- Know you can survive. You may not think so, but you can.
- Struggle with "why" it happened until you no longer need to know "why" or until you are satisfied with partial answers.
- Know you may feel overwhelmed by the intensity of your feelings but all your feelings are normal.
- Anger, guilt, confusion, forgetfulness are common responses. You are not crazy, your are in mourning.
- Be aware you may feel appropriate anger at the person, at the world, at God, at yourself. It's okay to express it.
- You may feel guilty for what you think you did or did not do. Guilt can turn into regret, through forgiveness.
- . Having suicidal thoughts is common. It does not mean that you will act on those thoughts.
- Remember to take one moment or one day at a time.
- Find a good listener with whom to share. Call someone if you need to talk.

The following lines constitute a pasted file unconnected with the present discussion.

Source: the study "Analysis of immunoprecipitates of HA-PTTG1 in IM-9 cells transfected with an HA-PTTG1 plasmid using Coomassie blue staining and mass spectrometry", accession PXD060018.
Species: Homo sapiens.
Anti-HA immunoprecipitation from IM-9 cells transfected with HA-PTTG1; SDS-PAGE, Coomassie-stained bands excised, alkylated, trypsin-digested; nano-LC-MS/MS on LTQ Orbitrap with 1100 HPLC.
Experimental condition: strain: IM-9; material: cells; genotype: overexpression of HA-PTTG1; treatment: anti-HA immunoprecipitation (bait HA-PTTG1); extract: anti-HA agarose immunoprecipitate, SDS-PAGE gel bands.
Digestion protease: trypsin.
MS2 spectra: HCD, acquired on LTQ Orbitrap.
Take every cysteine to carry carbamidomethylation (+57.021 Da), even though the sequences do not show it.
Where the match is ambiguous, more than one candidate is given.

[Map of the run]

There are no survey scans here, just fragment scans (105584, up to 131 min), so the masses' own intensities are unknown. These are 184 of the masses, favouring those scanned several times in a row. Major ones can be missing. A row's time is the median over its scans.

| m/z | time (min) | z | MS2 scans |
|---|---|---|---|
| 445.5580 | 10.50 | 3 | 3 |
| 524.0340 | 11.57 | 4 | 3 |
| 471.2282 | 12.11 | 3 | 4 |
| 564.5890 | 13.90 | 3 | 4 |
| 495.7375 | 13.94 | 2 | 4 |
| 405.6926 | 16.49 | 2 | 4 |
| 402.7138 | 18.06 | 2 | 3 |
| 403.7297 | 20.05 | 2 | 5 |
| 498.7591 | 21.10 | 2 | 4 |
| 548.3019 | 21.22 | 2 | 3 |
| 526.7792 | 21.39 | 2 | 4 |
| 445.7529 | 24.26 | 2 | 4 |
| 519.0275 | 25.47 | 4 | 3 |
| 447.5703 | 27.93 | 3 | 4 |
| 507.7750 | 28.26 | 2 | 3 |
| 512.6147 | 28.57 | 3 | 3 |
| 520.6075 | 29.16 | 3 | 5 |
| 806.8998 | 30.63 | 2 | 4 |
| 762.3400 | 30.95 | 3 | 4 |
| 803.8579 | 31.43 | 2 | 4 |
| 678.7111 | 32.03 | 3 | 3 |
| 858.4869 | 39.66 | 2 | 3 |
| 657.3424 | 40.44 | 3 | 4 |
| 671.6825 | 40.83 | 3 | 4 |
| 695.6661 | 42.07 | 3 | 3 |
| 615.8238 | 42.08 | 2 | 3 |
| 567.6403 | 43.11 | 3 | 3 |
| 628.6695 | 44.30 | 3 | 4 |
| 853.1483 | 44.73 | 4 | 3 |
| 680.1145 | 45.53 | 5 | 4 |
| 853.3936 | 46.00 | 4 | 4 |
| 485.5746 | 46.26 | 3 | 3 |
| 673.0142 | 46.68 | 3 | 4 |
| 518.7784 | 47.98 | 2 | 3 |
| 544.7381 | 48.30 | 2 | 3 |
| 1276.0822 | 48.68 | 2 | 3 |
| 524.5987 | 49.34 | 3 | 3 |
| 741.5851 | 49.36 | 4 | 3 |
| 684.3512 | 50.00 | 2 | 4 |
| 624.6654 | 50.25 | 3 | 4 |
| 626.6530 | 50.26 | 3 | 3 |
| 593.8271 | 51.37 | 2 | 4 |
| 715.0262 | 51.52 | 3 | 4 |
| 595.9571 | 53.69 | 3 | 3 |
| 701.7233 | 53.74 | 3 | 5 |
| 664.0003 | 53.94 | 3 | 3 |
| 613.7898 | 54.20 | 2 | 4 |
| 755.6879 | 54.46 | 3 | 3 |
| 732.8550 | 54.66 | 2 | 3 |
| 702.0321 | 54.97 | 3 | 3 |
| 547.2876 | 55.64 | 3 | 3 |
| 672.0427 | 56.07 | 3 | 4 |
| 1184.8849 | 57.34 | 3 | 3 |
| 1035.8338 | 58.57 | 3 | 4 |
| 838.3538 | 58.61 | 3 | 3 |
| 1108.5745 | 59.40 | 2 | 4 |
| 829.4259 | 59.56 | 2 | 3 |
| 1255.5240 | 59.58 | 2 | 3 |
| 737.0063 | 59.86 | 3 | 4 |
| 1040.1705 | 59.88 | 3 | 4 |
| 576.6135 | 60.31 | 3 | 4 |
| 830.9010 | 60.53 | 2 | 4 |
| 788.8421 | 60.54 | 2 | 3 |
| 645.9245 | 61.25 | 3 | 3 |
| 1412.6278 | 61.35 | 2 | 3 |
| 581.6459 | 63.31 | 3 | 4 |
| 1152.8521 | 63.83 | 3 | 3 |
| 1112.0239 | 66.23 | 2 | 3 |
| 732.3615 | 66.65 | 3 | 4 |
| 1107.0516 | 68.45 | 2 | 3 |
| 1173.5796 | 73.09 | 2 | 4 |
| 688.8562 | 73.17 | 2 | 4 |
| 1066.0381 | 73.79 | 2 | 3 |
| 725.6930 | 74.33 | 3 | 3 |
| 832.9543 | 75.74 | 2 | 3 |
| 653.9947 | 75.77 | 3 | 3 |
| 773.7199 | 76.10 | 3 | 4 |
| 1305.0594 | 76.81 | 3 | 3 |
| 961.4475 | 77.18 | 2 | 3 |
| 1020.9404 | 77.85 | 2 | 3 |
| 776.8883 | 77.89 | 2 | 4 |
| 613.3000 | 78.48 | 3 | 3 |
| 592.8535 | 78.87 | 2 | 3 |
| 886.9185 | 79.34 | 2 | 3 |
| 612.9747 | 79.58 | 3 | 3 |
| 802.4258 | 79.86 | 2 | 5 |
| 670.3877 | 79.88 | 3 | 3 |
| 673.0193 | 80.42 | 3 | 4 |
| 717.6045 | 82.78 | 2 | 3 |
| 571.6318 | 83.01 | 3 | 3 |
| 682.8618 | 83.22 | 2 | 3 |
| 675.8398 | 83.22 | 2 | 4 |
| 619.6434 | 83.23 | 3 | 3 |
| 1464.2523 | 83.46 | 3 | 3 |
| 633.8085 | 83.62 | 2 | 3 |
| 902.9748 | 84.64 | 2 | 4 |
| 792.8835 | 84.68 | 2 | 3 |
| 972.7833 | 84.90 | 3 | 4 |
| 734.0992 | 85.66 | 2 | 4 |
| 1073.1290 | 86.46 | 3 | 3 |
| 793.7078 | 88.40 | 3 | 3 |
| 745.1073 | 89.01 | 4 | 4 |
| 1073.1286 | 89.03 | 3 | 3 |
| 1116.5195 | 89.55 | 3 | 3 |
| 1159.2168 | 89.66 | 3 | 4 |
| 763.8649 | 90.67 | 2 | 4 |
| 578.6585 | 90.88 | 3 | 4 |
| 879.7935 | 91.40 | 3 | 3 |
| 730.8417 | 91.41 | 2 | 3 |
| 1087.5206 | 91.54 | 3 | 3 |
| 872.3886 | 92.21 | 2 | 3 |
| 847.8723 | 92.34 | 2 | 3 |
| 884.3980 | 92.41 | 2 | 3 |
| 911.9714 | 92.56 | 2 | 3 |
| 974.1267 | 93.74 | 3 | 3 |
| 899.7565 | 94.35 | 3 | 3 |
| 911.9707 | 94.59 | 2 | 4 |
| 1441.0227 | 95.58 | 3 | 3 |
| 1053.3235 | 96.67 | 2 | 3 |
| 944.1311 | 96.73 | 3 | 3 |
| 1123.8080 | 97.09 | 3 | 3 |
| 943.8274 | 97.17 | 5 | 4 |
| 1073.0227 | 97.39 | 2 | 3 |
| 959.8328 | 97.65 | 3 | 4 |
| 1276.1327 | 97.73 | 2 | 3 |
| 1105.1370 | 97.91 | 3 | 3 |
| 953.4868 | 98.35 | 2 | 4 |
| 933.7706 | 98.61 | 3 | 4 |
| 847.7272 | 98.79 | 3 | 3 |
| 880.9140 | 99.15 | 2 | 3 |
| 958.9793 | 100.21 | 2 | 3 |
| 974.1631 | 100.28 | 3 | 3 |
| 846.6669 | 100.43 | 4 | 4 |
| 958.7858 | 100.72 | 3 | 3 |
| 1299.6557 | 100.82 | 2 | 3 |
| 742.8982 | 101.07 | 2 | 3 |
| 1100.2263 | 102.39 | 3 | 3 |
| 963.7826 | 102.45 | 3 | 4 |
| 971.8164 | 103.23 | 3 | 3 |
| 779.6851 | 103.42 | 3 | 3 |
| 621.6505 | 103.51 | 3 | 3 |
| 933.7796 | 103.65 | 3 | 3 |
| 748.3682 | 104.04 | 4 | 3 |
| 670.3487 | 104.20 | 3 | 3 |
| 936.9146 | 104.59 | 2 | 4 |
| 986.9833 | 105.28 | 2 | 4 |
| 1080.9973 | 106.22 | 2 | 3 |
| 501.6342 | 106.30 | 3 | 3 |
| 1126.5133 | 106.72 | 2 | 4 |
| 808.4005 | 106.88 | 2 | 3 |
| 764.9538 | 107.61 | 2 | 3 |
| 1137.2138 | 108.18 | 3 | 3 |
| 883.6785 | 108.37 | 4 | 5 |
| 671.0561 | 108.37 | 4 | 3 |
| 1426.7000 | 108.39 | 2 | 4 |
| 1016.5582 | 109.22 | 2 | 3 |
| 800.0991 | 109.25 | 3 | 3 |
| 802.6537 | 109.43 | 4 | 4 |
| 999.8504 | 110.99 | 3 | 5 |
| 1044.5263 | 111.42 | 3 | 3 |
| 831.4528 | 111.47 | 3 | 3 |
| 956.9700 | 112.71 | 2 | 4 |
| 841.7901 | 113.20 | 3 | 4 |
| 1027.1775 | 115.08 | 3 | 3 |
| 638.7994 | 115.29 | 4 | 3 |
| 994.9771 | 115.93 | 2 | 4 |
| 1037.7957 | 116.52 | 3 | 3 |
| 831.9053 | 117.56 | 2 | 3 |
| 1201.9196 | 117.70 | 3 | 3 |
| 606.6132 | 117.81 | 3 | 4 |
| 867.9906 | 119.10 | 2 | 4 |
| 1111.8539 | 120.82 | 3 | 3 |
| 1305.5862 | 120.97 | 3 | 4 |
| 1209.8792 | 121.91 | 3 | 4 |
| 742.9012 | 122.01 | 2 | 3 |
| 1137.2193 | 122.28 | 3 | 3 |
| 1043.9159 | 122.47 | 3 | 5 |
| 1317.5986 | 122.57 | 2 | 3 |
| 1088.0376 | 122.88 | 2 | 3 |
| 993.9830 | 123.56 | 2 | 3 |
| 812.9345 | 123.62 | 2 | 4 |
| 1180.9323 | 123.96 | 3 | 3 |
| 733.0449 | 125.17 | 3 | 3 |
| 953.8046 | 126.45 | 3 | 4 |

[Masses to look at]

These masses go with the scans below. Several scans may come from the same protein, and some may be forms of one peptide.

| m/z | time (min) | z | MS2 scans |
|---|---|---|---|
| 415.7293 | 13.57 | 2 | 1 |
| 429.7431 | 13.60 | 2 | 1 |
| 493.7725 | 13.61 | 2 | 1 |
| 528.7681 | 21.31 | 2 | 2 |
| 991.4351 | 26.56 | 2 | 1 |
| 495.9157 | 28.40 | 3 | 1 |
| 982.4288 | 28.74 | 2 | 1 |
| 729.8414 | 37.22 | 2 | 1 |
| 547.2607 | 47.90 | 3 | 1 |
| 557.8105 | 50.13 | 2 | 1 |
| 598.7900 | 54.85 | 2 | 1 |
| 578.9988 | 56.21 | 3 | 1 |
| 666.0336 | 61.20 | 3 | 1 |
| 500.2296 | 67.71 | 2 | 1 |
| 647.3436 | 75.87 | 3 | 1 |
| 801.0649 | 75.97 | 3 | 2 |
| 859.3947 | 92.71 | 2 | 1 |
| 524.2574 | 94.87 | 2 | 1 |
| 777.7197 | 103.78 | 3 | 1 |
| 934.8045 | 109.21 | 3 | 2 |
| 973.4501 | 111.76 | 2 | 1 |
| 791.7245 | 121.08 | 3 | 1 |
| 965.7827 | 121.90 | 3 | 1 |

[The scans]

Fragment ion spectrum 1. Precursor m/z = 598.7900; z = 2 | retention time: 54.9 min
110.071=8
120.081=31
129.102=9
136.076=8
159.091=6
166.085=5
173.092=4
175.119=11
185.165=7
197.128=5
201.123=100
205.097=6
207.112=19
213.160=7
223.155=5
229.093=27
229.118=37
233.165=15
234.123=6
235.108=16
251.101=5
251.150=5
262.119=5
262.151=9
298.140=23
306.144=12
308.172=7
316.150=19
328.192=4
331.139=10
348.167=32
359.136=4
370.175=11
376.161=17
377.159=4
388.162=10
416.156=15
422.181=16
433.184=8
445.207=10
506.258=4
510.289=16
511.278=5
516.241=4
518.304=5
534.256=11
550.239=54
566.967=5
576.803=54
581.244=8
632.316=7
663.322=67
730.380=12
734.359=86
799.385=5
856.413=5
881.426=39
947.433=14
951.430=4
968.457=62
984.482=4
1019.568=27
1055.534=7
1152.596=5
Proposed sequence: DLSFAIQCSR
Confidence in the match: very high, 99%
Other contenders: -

- Don't be afraid to cry. Tears are healing.
- Give yourself time to heal.
- Remember, the choice was not yours. No one is the sole influence in another's life.
- Expect setbacks. If emotions return like a tidal wave, you may only be experiencing a remnant of grief, an unfinished piece.
- Try to put off major decisions.
- Give yourself permission to get professional help.
- Be aware of the pain of your family and friends.
- Be patient with yourself and others who may not understand.
- Set your own limits and learn to say no.
- Steer clear of people who want to tell you what or how to feel.
- Know that there are support groups that can be helpful, such as Compassionate Friends or Survivors of Suicide groups. If not, ask a professional to start one.
- Call on your personal faith to help you through.
- It is common to experience physical reactions to your grief, e.g., headaches, loss of appetite, inability to sleep.
- The willingness to laugh with others and at yourself is healing.
- Wear out your questions, anger, guilt, or other feelings until you can let them go. Letting go doesn't mean forgetting.
- Know that you will never be the same again, but you can survive and even go beyond just surviving.
Thursday, January 01, 1987
Beyond Surviving: Suggestions for Survivors
by Iris M. Bolton
Suicide and its Aftermath (Dunne, McIntosh, Dunne-Maxim, Norton and Co., 1987)